In the United States, more girls are getting caught up in the juvenile justice system than ever before. What happens once they get back to their normal lives? See how an organisation called PACE is, with Wärtsilä’s aid, helping steer them towards successful careers.
In the last 20 years, the number of girls entering the juvenile justice system in the United States (US) has been on the rise. However, most of their crimes are “status offences”. This includes truancy or running away from their home – all cases that are considered criminal activities for those under 18 years of age.
However, even once they’re out of the system, it’s not easy for them to rebuild their lives. Many have to fight against ‘recidivism’ which is the tendency to repeat offences.
“When girls are limited in their access to education and treatment, or when their numbers, relative to boys, increase in the juvenile justice system, particularly for assaultive behaviour, status offences, and technical violations of probation, we are often not supporting them or providing them with the tools they need to become successful adults. We’re not offering them opportunities to learn how to become healthy, safe, and productive,” states a report by Rights4Girls, a human-rights organisation that works to end gender-based violence in the US.
This is where organisations like Florida-based PACE step in. They provide gender-responsive services that help girls in the juvenile justice system. The not-for-profit organisation aids at-risk girls by helping them with after-school activities, education, life-skills and career guidance from real-world role models.
Since 2017, Wärtsilä and PACE have been collaborating on this mission at PACE’s Broward County office.
“I was serving on the committee for PACE’s annual fundraiser called ‘Girls Just Wanna Have Fun Brunch!’ The proceeds from the fundraiser would help support the girls,” explains Alicia Lockhart, Agreement Sales Manager at Wärtsilä in Americas region. “So, I brought the sponsorship opportunity to our communications manager and she said, ‘This is amazing, let’s do it.’”
Alicia Lockhart, Agreement Sales Manager at Wärtsilä in Americas region.
The sponsorship gave ten women in the office tickets to attend the fundraiser and a further ten were sponsored by Wärtsilä. Subsequently, several of them have also volunteered with Partners4Pace, PACE’s volunteer program that supports counselling and training for at-risk girls.
This support, says Lockhart, is key to guiding the girls towards a more secure future.
“Some of these girls take four different city buses to get to school every day. Some of them are within the juvenile justice system and so, it is a vulnerable group here,” says Lockhart.
“I definitely think this support is important for them. Through my time working with these girls, I’ve heard some of them say – ‘Miss, I didn’t know I could be a lawyer or a doctor or an engineer. How do I get a job like yours?’ These girls don’t even know what they can do, what they are capable of. It’s important that we open their eyes and show them all the amazing opportunities they have,” she adds.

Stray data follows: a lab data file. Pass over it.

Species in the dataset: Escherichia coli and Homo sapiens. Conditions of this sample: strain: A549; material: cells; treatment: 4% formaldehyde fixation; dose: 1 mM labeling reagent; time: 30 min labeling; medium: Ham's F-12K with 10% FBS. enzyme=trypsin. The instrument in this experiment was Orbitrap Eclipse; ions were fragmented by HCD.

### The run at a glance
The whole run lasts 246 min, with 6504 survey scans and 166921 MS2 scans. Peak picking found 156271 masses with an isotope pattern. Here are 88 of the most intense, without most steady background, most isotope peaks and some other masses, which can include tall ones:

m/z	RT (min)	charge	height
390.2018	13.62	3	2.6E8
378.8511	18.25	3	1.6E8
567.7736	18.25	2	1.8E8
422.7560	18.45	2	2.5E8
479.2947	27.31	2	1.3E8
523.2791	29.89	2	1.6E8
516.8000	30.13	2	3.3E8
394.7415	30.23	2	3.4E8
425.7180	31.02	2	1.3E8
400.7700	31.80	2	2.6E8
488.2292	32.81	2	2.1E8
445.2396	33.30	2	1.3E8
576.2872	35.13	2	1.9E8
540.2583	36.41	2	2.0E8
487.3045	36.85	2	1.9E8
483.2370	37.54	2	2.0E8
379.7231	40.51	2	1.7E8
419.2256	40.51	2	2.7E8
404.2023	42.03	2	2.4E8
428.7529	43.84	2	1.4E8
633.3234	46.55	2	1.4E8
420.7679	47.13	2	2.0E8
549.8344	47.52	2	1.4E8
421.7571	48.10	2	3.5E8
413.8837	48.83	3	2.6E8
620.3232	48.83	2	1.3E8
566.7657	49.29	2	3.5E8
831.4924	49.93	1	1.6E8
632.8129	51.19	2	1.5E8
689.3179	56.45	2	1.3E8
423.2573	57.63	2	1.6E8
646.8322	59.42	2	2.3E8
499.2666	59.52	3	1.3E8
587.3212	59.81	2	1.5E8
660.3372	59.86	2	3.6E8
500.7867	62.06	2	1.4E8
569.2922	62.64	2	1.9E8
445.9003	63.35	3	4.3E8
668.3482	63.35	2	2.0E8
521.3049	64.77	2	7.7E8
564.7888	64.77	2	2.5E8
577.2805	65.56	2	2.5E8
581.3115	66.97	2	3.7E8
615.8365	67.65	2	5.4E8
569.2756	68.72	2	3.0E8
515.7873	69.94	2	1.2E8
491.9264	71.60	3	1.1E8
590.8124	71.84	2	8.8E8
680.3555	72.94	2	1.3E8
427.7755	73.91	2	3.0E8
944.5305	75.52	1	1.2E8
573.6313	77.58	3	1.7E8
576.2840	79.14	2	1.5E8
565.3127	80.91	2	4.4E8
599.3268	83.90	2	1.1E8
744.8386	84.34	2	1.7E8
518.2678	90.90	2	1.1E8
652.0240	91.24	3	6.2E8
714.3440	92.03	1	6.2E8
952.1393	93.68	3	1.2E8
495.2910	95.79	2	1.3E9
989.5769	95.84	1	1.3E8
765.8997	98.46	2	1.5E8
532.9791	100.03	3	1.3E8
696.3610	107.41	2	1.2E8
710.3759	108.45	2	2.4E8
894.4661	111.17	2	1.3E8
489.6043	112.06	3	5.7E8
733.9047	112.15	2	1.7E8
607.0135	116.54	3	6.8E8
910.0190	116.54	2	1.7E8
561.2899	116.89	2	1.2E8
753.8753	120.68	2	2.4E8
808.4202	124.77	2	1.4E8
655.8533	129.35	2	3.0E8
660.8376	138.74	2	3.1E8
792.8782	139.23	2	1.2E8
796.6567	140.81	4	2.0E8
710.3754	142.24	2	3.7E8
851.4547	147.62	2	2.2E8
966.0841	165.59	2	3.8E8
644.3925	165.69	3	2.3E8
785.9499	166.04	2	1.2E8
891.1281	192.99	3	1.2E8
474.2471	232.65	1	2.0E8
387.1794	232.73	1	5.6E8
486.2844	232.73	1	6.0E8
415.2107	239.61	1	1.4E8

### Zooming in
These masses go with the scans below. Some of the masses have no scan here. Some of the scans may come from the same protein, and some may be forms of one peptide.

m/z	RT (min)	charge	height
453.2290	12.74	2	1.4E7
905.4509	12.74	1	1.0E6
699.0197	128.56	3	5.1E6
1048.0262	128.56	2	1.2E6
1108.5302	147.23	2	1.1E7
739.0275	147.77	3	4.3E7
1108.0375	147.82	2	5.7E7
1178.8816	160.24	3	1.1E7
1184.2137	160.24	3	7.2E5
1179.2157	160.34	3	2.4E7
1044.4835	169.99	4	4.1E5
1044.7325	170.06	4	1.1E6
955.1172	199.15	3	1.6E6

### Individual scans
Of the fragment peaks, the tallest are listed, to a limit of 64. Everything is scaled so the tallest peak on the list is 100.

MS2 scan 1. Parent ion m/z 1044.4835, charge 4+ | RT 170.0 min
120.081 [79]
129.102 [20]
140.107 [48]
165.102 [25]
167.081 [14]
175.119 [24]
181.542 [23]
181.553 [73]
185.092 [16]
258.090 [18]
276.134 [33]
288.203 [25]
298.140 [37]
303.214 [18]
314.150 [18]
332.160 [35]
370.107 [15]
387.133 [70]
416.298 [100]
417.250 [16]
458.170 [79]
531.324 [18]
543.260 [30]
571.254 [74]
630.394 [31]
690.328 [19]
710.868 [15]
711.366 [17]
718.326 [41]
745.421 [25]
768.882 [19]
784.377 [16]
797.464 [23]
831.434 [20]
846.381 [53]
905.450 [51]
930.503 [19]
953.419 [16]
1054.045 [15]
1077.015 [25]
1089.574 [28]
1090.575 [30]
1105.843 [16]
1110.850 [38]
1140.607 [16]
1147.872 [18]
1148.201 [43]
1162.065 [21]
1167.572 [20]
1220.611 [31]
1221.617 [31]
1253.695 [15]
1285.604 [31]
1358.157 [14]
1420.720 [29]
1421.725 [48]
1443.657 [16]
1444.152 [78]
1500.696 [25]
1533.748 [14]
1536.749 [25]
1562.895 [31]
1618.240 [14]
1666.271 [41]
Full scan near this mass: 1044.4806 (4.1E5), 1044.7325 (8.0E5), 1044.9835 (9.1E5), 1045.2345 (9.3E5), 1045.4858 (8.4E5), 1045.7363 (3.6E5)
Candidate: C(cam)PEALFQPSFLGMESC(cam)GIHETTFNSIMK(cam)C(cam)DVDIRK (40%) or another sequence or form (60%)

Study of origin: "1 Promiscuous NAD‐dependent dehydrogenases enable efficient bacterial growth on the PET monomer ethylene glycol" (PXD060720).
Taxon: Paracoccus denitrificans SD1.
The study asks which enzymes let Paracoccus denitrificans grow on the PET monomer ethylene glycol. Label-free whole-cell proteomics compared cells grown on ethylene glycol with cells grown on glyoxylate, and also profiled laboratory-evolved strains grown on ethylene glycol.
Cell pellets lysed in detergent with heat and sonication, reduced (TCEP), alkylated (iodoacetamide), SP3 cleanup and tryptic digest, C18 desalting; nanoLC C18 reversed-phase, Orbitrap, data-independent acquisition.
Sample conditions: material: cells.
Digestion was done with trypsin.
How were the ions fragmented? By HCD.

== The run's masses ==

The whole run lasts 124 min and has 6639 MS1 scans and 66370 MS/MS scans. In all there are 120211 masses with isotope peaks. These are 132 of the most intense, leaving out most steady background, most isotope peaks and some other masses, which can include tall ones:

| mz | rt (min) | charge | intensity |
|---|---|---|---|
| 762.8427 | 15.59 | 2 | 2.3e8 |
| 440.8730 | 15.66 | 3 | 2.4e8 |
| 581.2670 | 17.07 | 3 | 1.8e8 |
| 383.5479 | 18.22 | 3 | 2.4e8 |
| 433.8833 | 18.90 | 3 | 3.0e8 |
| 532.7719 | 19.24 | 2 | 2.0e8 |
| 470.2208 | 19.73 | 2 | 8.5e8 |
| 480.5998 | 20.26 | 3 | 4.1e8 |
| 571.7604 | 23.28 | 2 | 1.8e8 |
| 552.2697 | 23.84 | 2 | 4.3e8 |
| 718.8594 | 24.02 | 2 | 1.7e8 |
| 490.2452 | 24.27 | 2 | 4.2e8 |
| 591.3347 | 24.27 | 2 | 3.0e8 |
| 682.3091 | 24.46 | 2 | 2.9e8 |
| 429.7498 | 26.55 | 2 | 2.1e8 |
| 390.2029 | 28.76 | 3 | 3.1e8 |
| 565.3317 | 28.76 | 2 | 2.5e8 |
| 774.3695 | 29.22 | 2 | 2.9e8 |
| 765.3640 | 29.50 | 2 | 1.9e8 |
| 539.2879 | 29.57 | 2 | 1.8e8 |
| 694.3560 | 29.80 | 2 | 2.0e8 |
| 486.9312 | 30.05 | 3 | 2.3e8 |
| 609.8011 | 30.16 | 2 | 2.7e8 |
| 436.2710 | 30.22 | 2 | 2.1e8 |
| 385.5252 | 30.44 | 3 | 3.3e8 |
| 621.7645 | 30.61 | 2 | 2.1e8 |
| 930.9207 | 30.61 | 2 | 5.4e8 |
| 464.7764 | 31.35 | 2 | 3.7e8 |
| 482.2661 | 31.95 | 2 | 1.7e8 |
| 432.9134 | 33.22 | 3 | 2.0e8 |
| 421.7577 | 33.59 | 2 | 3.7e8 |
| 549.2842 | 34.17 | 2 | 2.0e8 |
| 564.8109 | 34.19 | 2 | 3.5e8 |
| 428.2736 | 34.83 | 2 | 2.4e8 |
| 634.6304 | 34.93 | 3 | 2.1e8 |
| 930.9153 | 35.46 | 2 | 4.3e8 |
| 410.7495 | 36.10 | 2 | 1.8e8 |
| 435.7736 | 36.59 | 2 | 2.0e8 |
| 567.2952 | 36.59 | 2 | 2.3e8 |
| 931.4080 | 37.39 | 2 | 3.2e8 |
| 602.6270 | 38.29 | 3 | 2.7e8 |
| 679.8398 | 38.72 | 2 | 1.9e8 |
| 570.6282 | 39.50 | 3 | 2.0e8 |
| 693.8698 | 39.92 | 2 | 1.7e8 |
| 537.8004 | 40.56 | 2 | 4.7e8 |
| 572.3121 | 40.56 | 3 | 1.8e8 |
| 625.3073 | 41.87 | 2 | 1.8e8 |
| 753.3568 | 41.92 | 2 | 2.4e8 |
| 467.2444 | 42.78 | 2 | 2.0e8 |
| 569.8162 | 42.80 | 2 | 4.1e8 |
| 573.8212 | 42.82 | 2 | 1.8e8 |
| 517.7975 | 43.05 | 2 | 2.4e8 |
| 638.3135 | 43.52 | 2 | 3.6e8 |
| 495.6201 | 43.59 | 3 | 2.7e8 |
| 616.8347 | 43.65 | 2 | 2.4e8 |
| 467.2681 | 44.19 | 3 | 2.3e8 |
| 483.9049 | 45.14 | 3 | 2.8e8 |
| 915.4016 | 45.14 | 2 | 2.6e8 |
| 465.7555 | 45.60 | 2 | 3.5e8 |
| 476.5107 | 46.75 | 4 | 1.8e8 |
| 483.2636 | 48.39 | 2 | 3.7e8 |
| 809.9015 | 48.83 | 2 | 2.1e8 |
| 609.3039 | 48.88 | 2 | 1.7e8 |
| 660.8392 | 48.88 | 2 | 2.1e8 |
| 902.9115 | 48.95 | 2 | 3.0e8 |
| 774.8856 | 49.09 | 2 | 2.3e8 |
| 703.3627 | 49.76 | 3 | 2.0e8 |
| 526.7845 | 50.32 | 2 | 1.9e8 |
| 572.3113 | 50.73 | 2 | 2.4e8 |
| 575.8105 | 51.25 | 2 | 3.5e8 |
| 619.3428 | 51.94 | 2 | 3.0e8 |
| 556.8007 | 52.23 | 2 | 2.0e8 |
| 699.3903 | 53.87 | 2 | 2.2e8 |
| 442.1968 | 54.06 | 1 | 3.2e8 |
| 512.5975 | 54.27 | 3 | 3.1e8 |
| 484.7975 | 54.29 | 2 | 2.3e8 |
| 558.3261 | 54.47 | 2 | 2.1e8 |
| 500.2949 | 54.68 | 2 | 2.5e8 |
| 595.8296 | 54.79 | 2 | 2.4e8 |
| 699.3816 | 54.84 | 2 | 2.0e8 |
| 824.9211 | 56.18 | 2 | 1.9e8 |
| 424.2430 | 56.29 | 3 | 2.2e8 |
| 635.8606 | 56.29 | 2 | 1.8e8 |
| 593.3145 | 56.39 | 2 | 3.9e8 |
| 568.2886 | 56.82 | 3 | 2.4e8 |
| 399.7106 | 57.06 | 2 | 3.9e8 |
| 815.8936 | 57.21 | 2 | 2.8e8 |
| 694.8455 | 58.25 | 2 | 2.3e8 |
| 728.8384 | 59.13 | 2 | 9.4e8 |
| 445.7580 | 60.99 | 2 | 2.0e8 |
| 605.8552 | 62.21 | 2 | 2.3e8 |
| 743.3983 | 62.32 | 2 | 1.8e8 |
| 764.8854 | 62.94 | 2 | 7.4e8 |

The kind of guidance that these role models and volunteers give ranges from helping girls write their resumes, to conducting team-building activities and helping them develop their presentation skills.
“Working with the Career & College Readiness Coach at PACE, we developed a skill-building workshop, where the girls came to our office and we treated them to a day of resume writing, learning how to face your fear of speaking in public, and building leadership skills,” explains Lockhart. “After this day of learning, the girls were ready to take on a mock job interview. The girls are at a prime age for their first jobs, and none of them had ever practised an interview, so this was perfect timing.”
More specifically, Wärtsilä is now planning on helping PACE Broward County focus on providing training for science, technology, engineering and math (STEM) careers.
Girls interested in the fields of engineering, for example, could get a chance to receive a “mini-training from a coordinator,” says Lockhart.
The Wärtsilä Land & Sea Academy is one place where these students could potentially do that. The academy provides training for Wärtsilä’s customers and internal staff on the proper handling of ship and power plant equipment. It also caters to younger visitors.
“Previously, we’ve had schools come in here and even have had the ‘bring your kids to work’ day. We try to give a basic understanding of what our equipment is doing in the industry. We relate it to what they study in their science classes and what they see in their day-to-day lives,” says Robert Miller, Regional Training Manager, Wärtsilä. “It improves their understanding. When they come here, they can actually see what a specific company is doing with what they’re learning about.”
All this, says Miller, will be especially useful to the girls at PACE as the Wärtsilä Land & Sea Academy will be lending their support to the organisation and their programs for at-risk girls.